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Source: Ref. 10.

carries a net positive charge. As a result, a positively charged molecule can pass across the cornea more effectively at physiological pH (7.4).

The transcellular pathway is a path that a solute uses to diffuse through the apical lipid matrix of the epithelial membrane continuing through the cytoplasm and across the basolateral membrane. The ability of a solute to pass across the cell using this pathway depends on the interaction of the solute with plasma membrane components, e.g., lipids, cell surface receptors. For a molecule that adopts a passive transport mechanism, partitioning is a crucial step since this is a prerequisite for a molecule to enter the cell. As a result, the partition coefficient becomes a key factor in determining its transport across the epithelium. The optimum partition coefficients for corneal absorption has been reported to be in the range of 10-100 (12), indicating lipophilic molecules are preferred. However, other factors such as size, charge, etc. may also play a role. Theoretically, a small and lipophilic molecule can pass across the cornea effectively. However, this may not always be the case, as can be easily understood when the histology of the cornea is taken into account. The cornea is composed of three layers (Fig. 4) (8). The outermost layer is the epithelium, which is lipophilic in nature and has tight junctions. The middle layer is an acellular matrix, which contains about 85% water and is therefore hydrophilic in nature.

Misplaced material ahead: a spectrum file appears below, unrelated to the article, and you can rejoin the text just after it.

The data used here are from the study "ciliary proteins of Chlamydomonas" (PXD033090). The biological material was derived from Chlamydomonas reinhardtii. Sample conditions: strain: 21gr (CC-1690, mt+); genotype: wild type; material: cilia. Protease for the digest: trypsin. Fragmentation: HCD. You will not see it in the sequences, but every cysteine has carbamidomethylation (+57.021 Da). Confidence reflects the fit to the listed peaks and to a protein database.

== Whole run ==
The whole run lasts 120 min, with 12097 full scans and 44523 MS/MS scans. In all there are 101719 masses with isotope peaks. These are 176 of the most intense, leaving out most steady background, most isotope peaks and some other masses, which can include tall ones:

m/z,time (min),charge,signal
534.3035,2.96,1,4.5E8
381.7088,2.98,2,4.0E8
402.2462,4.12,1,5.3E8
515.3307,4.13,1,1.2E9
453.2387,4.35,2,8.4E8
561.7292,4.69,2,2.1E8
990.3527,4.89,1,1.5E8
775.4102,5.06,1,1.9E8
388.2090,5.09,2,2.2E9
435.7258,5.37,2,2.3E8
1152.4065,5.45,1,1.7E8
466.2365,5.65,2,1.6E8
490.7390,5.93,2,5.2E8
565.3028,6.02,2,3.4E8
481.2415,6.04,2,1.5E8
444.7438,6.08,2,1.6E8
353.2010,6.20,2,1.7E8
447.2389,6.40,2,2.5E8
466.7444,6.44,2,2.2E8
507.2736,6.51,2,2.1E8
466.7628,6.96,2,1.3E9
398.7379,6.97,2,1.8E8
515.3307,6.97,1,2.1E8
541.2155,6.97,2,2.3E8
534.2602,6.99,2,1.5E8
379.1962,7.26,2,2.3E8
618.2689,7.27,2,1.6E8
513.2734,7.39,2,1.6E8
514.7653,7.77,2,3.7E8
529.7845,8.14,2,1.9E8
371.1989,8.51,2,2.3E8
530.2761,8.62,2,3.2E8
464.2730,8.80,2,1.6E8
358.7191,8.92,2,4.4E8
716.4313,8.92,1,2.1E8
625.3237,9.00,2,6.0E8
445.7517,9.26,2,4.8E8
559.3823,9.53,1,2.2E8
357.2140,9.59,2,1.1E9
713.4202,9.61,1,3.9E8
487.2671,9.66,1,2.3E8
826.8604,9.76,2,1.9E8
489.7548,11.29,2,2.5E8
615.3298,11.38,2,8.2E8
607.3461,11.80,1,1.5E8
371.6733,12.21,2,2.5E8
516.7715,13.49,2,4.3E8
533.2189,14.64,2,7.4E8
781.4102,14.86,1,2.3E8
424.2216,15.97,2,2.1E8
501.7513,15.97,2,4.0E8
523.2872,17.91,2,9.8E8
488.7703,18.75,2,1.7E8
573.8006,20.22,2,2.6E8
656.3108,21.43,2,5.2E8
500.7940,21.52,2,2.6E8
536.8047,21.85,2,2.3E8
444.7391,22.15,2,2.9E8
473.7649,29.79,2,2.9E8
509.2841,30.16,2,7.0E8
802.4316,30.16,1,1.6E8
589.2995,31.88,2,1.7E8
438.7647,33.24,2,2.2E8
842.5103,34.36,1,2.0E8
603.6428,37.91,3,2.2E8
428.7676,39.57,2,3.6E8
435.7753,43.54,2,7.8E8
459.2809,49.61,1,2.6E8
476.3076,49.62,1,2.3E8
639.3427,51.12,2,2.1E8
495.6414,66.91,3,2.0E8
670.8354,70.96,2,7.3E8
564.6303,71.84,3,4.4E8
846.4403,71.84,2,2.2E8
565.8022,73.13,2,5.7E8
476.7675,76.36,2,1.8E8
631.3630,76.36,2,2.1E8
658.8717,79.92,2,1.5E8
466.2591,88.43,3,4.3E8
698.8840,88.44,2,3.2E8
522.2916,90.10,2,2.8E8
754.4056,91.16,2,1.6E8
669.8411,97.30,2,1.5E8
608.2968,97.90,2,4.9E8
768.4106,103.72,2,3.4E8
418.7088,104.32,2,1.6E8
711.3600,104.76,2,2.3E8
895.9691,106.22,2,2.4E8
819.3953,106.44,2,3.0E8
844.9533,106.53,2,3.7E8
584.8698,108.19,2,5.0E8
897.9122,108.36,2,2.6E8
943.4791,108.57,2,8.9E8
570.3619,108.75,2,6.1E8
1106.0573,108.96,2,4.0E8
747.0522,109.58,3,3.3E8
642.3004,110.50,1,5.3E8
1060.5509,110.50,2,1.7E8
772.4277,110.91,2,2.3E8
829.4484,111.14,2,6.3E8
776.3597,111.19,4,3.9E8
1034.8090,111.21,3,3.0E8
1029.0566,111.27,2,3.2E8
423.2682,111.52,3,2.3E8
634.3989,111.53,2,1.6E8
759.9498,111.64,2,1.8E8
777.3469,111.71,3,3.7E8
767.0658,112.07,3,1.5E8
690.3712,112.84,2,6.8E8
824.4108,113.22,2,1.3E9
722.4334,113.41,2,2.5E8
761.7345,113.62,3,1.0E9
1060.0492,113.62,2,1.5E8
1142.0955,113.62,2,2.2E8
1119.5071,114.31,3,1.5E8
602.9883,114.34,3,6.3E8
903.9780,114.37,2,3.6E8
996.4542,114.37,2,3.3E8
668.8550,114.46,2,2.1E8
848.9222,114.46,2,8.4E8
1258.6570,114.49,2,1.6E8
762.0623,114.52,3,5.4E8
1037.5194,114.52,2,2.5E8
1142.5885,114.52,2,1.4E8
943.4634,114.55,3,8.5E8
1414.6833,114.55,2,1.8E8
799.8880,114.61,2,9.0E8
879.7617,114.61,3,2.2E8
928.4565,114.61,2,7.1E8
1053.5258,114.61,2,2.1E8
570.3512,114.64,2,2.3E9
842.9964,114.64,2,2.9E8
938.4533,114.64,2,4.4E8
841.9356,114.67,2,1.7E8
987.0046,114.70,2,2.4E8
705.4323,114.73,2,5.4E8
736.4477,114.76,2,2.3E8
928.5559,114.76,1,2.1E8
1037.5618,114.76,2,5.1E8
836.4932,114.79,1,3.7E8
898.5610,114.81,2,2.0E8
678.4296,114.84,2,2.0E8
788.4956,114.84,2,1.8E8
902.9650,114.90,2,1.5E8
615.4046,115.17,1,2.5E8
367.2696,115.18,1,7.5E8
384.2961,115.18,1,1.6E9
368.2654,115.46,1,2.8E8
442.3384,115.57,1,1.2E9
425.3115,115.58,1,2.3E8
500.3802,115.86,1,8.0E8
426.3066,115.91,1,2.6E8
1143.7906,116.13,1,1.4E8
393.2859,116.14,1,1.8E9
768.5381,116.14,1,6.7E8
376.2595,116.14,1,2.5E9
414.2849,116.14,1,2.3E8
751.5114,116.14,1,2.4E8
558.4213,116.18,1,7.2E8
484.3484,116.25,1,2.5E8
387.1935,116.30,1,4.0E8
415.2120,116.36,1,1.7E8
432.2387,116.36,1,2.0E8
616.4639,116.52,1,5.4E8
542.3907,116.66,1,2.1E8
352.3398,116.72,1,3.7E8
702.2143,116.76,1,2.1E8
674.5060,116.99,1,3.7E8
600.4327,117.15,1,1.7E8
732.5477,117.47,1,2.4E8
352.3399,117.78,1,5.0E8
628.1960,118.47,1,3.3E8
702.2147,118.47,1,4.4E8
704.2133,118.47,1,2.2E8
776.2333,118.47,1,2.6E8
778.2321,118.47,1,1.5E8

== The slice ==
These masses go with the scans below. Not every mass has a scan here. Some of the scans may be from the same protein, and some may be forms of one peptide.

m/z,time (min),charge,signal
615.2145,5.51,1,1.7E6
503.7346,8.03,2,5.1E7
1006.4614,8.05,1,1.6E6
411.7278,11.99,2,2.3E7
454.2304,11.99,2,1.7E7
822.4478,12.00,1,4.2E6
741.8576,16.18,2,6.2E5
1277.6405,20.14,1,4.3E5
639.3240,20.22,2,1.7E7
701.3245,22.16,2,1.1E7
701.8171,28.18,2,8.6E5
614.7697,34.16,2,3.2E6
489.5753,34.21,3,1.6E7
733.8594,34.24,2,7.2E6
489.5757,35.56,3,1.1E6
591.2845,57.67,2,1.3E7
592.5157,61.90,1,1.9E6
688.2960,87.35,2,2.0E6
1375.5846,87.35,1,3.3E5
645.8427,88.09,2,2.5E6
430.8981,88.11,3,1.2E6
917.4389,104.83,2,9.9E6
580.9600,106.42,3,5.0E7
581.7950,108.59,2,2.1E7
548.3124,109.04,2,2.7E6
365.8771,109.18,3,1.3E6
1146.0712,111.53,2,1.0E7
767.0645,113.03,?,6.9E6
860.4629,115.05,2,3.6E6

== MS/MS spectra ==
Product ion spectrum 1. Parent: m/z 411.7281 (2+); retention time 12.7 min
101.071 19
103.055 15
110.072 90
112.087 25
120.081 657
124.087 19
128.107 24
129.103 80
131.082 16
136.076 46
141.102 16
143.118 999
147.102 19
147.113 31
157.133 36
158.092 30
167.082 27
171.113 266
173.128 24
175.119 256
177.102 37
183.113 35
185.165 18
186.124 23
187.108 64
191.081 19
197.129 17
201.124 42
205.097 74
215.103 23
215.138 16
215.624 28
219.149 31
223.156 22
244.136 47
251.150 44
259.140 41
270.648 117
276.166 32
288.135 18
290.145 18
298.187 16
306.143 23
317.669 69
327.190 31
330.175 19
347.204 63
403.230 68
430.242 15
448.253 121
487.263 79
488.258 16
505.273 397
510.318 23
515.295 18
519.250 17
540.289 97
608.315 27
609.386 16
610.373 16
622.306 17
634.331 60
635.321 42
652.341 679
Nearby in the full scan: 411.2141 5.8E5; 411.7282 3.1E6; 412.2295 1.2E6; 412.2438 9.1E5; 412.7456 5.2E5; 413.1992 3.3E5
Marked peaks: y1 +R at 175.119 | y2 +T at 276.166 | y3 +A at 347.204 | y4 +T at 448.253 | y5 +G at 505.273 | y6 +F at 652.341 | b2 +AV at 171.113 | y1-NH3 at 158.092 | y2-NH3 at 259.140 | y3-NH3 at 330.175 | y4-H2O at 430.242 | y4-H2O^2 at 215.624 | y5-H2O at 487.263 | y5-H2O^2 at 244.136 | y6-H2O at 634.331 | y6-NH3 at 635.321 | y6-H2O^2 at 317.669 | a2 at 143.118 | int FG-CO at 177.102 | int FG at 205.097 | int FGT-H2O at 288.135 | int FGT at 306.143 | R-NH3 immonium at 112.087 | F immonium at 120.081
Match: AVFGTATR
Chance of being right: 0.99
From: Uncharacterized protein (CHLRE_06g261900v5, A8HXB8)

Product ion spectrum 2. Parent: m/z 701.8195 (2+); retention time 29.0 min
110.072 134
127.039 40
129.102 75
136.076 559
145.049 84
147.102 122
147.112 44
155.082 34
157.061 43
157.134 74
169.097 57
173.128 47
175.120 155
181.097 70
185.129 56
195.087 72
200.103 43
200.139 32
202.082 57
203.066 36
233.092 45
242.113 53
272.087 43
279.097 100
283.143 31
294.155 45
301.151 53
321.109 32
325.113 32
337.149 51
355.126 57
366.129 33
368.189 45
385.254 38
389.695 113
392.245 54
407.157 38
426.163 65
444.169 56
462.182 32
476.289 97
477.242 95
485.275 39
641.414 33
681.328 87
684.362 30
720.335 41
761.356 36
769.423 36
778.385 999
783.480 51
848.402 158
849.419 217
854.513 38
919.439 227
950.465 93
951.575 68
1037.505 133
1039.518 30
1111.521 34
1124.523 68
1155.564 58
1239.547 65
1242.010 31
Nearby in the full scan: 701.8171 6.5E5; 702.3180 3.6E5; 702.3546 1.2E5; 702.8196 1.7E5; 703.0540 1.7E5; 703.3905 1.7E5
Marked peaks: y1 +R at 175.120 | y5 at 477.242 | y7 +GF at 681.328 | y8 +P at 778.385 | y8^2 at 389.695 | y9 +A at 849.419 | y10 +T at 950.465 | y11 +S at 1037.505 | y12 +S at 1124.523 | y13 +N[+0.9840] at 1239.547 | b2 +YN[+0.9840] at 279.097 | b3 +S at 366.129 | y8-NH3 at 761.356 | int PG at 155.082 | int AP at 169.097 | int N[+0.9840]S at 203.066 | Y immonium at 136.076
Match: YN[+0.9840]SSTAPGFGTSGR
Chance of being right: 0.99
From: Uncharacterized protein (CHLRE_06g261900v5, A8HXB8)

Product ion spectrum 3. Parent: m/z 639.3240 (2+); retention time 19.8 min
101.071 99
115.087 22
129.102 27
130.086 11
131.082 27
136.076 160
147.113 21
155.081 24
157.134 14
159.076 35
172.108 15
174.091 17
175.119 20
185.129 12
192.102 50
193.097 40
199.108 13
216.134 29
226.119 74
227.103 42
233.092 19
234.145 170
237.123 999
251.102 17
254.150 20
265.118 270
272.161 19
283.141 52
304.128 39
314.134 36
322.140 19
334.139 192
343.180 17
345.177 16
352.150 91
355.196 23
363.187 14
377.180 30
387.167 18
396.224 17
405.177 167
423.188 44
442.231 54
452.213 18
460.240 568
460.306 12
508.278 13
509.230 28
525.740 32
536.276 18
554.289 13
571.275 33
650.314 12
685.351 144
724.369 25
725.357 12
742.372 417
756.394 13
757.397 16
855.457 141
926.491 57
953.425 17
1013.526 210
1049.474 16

Figure 4 A simplified diagram of histology of the cornea. (Modified from Ref. 8.)

The innermost layer is the endothelium. Although the endothelium is lipophilic, it is leaky and does not give any significant resistance to the transport of molecules. It is believed that the epithelium provides the major resistance for hydrophilic/charged molecules and gives minimal resistance to small lipophilic molecules. However, after passing across the epithelium, further movement of these lipophilic molecules is limited by the matrix, which is hydrophilic in nature. As a result, in order to pass across the whole cornea, the molecule has to have a balance between its lipophilic and hydrophilic character.

Other transport mechanisms such as carrier-mediated transport, endo-cytosis, etc. may also be involved in transcellular transport but they are poorly understood.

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